• Gedaliah Borvick

The Pre-Contract Checklist


Walking promenade in Arnona, J'm (Gedaliah Borvick)

You are finally fulfilling your dream of buying a home in Israel. You found the right apartment, negotiated the price, and now have a handshake with the seller. What has to be done before the contract gets signed?


Attorney. Retain a lawyer who will negotiate the terms of the contract and also do a title search to ensure there are no liens against the property. If you are overseas, your lawyer will send you a “Power of Attorney” document for you to sign and get certified by a special international notary called an apostille. This document gives your lawyer the power to sign the contract on your behalf.


Different System. Unlike home purchases overseas, where title is transferred at the “closing” when you receive the keys, in Israel the magic legal moment when buyers gain an ownership interest is at contract signing. Accordingly, all due diligence must be completed prior to contract execution.


Funds. You will need to send money to cover the down payment and closing costs that are due soon after contract signing, such as the acquisition tax (which is usually payable within 60 days of contract execution), and your lawyer’s and agent’s fees. You can wire funds to your lawyer’s escrow account, to your Israeli bank account, or to a forex company that will transfer your dollars into shekels and make all the initial payments on your behalf.


Inspection. When buying an existing property, we highly recommend that you hire an engineer to inspect the premises and ascertain that there are no structural issues with the property.


Financing. If you plan to get a mortgage, get pre-approved. If you are going to have a sizable mortgage, it is advised to do an appraisal before contract signing to confirm that the appraised value is similar to the purchase price.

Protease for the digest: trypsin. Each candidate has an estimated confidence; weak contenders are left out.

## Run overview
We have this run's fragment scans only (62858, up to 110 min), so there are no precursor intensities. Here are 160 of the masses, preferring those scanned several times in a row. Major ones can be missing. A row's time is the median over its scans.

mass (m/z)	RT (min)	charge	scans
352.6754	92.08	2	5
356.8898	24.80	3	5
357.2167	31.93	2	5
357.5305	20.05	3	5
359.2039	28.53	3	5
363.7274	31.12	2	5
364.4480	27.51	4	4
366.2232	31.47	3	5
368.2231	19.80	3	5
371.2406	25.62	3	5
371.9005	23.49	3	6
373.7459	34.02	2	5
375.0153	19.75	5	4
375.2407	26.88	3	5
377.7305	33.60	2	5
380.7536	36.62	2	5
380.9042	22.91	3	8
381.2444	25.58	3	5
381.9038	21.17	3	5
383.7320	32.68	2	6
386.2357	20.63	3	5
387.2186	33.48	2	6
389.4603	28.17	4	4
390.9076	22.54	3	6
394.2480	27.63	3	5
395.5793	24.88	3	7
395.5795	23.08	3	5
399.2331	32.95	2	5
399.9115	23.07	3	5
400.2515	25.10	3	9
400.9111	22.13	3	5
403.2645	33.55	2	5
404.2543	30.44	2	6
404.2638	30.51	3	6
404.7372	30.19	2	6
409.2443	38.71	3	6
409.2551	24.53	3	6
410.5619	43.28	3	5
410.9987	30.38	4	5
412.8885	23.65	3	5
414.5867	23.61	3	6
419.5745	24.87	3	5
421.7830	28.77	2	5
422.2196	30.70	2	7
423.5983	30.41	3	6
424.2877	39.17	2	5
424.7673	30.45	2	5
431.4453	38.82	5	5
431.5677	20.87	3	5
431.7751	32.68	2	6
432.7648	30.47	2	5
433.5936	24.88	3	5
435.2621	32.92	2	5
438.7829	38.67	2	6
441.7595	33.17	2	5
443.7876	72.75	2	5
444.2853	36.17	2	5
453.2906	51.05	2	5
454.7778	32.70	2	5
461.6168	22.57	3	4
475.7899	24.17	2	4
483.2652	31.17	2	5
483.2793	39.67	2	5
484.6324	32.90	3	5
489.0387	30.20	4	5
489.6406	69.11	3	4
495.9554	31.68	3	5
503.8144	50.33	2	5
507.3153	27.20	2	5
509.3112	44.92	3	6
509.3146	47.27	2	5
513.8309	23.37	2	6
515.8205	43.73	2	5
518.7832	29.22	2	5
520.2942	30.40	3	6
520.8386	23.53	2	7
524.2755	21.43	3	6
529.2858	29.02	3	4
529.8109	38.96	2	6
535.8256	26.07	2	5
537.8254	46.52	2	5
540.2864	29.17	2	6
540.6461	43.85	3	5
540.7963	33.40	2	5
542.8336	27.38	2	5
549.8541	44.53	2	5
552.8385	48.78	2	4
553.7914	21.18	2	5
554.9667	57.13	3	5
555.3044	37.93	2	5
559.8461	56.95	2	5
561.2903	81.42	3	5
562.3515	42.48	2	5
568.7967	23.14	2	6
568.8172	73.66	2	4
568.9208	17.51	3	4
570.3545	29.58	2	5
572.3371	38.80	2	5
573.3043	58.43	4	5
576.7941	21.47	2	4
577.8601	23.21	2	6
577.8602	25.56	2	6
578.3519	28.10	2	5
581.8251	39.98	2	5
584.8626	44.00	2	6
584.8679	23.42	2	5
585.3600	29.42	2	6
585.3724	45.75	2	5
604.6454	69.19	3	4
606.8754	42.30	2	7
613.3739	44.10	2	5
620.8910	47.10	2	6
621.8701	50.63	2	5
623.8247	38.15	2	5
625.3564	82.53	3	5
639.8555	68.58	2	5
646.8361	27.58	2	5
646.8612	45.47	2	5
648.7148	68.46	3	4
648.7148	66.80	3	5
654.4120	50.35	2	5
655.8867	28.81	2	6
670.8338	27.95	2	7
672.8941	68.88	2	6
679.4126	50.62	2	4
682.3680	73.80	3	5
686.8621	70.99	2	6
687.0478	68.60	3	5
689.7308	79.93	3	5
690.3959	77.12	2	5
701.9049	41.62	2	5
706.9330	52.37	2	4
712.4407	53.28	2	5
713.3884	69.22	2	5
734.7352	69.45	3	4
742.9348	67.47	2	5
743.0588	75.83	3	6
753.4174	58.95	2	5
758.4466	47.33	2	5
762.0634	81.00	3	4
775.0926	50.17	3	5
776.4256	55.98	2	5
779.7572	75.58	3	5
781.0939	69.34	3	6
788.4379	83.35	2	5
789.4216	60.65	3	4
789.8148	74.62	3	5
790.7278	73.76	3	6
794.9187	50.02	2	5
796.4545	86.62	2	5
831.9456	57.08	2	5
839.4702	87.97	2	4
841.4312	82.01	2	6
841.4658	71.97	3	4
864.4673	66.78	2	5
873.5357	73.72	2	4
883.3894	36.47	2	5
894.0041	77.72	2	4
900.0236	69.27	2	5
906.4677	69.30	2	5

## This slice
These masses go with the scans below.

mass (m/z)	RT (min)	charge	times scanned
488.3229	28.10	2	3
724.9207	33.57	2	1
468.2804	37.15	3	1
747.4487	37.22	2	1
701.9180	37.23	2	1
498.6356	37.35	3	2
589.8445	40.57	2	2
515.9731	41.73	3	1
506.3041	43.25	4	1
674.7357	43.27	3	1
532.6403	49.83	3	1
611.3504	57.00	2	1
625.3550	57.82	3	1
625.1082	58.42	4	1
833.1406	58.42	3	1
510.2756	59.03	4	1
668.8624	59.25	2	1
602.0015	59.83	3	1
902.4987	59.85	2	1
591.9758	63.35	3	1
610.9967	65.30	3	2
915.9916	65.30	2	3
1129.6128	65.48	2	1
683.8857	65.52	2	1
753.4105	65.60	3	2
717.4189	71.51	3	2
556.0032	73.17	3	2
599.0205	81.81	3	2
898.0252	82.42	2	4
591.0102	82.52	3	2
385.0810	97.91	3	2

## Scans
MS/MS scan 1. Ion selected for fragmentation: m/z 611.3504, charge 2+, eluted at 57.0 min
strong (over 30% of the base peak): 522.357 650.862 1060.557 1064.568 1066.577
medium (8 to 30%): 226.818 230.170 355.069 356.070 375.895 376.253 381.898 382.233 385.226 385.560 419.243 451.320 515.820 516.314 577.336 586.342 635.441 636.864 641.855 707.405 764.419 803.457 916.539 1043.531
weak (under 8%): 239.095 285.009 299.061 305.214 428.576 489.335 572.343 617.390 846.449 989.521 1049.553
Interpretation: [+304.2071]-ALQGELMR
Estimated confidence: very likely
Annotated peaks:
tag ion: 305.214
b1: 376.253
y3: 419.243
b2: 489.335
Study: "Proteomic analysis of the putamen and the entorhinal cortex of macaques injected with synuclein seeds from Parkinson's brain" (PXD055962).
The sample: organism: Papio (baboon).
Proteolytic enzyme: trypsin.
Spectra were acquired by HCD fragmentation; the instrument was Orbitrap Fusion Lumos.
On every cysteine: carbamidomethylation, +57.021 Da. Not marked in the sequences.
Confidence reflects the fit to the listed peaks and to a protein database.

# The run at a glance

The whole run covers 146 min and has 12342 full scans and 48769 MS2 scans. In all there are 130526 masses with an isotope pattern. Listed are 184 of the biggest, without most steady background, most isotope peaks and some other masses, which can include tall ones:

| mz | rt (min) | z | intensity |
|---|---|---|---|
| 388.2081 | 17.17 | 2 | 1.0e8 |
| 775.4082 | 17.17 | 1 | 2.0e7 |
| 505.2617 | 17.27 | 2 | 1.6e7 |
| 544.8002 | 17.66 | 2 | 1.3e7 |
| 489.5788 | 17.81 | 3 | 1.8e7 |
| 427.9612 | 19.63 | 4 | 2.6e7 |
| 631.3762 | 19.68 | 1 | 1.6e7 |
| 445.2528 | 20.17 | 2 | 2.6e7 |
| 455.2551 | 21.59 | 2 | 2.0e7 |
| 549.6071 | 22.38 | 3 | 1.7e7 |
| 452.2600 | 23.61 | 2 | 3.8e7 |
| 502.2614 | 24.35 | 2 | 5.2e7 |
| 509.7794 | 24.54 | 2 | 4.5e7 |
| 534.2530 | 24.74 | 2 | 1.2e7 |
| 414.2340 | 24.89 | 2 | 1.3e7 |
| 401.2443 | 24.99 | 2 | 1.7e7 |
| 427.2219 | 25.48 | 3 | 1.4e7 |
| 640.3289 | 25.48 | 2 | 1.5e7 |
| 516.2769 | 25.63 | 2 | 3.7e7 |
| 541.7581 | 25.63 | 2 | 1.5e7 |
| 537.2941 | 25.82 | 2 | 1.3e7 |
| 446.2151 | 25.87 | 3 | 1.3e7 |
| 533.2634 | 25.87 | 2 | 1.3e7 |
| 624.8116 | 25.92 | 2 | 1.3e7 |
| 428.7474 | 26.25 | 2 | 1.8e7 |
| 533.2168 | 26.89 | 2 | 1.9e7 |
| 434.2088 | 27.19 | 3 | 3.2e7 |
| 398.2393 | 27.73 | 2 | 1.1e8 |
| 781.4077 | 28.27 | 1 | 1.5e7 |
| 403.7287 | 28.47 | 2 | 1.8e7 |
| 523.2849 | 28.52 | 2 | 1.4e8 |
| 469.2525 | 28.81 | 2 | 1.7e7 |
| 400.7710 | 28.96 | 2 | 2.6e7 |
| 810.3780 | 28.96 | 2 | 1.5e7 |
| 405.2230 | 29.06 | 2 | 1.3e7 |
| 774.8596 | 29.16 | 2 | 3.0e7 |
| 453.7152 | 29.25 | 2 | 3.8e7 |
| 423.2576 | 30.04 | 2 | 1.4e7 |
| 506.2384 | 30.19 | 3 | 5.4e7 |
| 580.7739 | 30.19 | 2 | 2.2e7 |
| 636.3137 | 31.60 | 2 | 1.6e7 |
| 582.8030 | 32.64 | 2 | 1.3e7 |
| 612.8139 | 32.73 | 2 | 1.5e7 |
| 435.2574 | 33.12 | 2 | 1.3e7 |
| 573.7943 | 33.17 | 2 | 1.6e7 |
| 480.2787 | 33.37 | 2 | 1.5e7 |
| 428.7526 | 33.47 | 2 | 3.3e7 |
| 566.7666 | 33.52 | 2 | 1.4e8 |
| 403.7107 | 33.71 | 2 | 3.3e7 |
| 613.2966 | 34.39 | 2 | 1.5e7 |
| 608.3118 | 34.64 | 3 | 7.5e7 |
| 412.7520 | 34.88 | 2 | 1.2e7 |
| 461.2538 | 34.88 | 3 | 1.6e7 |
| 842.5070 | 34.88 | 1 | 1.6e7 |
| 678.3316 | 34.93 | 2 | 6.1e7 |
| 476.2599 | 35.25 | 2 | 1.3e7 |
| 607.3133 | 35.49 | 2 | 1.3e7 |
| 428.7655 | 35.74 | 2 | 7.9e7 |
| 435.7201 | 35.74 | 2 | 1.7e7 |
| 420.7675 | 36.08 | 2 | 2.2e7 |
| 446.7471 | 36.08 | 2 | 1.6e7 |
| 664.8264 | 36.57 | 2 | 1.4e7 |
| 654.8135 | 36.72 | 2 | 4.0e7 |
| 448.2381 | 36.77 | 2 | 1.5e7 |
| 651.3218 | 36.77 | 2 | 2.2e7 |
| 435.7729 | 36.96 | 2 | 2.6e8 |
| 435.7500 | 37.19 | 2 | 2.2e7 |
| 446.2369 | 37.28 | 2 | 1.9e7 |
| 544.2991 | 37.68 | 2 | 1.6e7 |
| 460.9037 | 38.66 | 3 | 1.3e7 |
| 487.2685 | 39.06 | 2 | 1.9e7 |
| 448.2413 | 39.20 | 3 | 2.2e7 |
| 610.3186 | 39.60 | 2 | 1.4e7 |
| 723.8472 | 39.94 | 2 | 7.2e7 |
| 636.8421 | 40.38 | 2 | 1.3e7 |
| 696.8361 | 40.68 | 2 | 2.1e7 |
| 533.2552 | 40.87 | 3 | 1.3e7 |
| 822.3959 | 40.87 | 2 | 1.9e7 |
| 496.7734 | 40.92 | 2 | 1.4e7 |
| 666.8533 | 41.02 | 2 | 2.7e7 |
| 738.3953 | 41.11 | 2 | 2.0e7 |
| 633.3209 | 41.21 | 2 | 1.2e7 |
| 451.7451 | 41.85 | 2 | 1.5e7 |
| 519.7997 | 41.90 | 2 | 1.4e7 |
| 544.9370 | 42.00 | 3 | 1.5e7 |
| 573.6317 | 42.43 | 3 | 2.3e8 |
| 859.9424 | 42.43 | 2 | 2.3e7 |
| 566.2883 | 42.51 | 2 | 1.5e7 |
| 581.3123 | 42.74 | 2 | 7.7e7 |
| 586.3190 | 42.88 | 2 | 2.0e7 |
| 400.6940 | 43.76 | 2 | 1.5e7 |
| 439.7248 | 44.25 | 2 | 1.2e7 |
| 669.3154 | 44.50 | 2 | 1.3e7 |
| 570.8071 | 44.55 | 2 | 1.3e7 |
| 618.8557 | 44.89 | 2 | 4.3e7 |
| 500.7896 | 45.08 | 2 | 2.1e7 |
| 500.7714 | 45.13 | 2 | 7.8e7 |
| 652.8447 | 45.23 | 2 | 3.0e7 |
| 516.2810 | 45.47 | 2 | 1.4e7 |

Designer. If you are going to do any work on the apartment, we recommend that you retain a designer to check the premises and give you a ballpark figure of costs to finish the apartment to your expectations. If you plan to do work that would require a building permit – such as expanding the apartment’s footprint – you should hire a zoning specialist to review plans and the zoning to ascertain that your expectations match reality.


Future Obligations. Make sure that you understand your future financial obligations, such as your monthly condo fees, or “vaad bayit,” and property taxes, known as “arnona.”


Property Manager. If the property will be vacant for long stretches of time between visits, you should hire a property manager to check your apartment on a regular basis. The property manager’s fee should be ascertained prior to contract. Parenthetically, if you are buying the property as an investment, the property manager will guide you regarding appliances and furniture. Short-term rentals must be fully furnished but a long-term rental can be given bare, as the tenant will bring their own appliances and furniture. In addition, long-term renters pay the arnona and vaad bayit fees, so your income will be net.


You Are Not Alone. There is a lot to be done from the time you have a handshake until you sign the contract, but don’t despair. We have a tremendous network of seasoned, honest English-speaking real estate professionals – attorneys, engineers, bankers, mortgage brokers, forex specialists, property managers, designers, and architects – who will help you complete your due diligence. Once all the items on the list are checked off, you are ready to move forward and sign the purchase contract.

Gedaliah Borvick is the founder of My Israel Home (www.myisraelhome.com), a real estate agency focused on helping people from abroad buy and sell homes in Israel. To sign up for his monthly market updates, you may contact him at gborvick@gmail.com.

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